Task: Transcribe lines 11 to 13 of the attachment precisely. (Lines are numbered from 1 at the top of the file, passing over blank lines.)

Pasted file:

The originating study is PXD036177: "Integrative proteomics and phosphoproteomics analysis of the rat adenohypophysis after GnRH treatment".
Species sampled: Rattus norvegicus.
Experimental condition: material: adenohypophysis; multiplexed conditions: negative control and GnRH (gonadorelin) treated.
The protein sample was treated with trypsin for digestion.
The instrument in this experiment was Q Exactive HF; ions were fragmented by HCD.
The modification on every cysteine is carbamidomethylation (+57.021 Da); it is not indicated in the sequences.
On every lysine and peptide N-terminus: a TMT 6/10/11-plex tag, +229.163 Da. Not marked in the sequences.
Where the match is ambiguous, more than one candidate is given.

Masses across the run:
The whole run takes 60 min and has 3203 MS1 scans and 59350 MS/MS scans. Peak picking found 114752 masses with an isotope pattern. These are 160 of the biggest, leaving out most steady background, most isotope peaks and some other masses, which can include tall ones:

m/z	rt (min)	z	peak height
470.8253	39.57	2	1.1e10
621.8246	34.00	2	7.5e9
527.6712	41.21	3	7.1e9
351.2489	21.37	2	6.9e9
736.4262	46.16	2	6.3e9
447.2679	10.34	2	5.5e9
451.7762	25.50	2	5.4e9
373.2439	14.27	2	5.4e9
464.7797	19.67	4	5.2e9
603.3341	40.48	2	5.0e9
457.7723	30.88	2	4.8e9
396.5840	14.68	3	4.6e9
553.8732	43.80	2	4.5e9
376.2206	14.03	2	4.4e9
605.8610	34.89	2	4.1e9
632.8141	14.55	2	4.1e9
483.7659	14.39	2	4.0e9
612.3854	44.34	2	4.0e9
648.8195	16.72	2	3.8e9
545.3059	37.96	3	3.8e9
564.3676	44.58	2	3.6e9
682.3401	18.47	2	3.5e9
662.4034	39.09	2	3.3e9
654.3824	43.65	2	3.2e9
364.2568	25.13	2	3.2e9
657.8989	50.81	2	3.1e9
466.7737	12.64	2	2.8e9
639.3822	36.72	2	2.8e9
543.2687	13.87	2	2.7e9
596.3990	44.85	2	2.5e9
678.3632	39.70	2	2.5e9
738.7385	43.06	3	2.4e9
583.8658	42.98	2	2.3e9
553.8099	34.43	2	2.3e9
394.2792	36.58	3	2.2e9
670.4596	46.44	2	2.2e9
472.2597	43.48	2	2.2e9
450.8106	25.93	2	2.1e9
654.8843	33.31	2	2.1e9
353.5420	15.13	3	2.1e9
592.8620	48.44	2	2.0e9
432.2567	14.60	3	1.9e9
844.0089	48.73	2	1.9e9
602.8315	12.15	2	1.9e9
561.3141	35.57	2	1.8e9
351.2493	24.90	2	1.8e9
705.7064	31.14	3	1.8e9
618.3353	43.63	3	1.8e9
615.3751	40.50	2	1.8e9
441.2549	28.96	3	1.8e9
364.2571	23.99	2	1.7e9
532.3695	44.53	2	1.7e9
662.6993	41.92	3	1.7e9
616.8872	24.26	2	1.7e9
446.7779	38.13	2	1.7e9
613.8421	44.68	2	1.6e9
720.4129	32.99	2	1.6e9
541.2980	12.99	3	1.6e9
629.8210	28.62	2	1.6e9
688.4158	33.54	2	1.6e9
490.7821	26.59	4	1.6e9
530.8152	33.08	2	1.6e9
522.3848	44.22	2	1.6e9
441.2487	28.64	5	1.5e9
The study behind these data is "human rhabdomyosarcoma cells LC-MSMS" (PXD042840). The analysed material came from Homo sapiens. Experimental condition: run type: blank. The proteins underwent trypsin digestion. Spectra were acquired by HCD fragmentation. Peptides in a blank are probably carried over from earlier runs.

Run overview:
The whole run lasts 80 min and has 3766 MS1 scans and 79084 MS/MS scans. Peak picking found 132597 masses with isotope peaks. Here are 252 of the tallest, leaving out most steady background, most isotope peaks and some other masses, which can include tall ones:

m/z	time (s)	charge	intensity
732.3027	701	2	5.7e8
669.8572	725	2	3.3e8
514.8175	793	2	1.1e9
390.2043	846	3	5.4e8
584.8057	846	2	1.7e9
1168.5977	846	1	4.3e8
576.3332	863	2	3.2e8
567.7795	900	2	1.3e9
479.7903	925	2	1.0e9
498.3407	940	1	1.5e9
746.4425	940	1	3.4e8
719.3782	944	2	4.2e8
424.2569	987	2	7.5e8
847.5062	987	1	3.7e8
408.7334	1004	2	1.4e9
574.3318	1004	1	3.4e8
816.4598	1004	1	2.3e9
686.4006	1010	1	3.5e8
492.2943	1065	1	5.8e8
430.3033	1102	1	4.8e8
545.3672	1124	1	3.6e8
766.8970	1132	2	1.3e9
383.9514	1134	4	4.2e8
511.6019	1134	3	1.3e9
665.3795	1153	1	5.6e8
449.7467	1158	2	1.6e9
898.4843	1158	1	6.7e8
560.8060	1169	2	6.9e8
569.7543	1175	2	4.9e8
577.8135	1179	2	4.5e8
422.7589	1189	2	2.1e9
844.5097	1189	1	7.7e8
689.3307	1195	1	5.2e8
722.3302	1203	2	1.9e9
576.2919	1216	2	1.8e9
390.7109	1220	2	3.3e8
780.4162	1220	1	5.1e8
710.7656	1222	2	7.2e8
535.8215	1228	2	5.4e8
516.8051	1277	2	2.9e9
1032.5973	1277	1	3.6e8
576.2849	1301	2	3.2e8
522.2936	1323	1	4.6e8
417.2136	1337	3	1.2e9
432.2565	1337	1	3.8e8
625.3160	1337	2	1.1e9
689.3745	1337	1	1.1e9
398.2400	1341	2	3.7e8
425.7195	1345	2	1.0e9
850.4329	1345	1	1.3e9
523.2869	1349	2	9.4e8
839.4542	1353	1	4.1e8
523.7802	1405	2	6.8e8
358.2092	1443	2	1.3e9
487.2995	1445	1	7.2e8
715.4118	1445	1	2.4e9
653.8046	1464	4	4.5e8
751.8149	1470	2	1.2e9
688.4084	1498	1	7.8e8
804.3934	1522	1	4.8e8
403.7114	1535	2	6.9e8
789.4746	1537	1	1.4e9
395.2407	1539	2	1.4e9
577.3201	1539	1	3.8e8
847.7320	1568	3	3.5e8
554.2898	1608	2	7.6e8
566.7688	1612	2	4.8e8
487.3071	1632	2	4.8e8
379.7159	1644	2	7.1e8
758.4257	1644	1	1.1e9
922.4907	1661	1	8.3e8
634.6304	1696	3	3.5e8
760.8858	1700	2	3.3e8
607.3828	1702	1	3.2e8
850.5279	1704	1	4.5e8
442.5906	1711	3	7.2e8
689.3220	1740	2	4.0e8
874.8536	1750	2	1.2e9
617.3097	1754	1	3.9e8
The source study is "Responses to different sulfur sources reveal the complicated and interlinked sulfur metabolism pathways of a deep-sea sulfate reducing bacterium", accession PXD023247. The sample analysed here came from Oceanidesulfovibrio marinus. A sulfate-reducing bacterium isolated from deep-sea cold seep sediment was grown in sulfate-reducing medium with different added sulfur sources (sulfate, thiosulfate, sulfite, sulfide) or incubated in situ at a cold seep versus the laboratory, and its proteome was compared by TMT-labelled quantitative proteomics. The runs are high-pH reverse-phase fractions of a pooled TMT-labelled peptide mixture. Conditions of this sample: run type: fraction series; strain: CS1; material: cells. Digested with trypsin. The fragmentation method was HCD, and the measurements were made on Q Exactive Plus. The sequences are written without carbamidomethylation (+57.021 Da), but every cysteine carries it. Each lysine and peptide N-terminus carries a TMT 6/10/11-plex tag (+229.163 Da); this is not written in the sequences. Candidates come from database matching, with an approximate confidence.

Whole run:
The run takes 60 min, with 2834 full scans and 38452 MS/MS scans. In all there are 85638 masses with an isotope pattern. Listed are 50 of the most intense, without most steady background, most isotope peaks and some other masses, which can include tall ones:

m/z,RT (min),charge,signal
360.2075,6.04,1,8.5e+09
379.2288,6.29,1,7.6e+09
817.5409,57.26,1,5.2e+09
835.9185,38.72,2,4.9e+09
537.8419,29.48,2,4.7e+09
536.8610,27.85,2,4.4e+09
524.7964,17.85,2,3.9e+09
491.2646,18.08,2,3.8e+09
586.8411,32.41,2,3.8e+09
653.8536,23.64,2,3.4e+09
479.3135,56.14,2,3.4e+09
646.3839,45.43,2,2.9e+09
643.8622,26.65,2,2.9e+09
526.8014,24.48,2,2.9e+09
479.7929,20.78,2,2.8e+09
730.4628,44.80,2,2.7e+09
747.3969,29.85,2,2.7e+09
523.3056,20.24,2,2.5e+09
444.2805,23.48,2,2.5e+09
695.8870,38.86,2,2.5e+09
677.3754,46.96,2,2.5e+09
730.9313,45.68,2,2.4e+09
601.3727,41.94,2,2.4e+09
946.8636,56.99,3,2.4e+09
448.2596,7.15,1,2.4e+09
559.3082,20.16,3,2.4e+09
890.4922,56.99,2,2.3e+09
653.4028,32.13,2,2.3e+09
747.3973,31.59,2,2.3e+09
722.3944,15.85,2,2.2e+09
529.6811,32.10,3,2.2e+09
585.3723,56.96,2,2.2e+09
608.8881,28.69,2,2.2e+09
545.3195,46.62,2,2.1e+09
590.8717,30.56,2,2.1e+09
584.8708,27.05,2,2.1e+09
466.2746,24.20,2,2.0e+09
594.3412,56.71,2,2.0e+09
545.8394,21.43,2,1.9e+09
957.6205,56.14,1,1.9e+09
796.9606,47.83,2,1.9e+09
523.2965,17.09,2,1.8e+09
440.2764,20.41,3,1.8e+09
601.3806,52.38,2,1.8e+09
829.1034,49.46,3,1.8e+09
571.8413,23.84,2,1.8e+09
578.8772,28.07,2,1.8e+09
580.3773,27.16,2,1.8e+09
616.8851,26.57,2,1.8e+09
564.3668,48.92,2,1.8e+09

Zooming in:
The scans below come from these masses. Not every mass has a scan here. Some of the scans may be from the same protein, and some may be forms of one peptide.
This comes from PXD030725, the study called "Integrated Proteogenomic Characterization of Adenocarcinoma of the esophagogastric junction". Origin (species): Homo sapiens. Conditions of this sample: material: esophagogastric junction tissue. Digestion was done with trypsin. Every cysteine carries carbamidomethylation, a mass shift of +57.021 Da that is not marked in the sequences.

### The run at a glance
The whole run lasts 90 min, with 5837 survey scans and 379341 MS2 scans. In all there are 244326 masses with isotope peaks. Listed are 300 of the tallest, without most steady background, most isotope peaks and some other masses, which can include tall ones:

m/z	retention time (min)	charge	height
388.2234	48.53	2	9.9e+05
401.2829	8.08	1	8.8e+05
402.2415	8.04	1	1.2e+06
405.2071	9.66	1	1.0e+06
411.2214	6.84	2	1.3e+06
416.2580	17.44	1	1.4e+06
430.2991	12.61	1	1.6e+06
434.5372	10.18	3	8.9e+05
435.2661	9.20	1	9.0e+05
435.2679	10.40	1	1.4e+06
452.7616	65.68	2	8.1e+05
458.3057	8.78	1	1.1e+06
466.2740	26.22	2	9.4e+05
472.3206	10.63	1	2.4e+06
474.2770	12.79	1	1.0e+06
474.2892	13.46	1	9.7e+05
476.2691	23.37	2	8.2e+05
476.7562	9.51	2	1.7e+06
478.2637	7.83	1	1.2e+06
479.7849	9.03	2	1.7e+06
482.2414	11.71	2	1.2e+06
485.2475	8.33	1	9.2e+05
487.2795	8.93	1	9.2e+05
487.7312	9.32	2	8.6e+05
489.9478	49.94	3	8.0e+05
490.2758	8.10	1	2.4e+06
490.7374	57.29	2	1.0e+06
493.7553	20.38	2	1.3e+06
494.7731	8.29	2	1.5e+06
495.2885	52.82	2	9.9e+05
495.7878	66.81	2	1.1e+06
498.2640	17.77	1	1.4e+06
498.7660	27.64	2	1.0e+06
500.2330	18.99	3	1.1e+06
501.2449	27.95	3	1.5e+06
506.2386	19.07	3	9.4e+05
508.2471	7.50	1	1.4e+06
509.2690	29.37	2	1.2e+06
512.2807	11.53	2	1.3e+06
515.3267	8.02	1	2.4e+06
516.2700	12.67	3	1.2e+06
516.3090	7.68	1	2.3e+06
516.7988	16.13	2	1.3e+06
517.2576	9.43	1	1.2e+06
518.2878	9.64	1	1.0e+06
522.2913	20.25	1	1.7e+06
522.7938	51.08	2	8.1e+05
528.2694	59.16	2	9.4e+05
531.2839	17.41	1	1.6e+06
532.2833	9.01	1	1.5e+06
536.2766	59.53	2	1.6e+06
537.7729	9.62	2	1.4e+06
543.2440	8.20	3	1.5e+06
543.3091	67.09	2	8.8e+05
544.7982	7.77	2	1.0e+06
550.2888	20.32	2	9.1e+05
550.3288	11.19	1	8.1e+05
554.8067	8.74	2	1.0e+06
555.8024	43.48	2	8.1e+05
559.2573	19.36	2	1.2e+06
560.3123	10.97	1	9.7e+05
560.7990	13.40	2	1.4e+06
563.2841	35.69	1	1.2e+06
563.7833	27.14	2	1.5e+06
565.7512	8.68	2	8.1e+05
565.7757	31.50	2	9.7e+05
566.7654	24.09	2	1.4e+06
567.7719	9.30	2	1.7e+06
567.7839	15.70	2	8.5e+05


m/z	rt (min)	z	peak height
470.8253	39.57	2	1.1e10
621.8246	34.00	2	7.5e9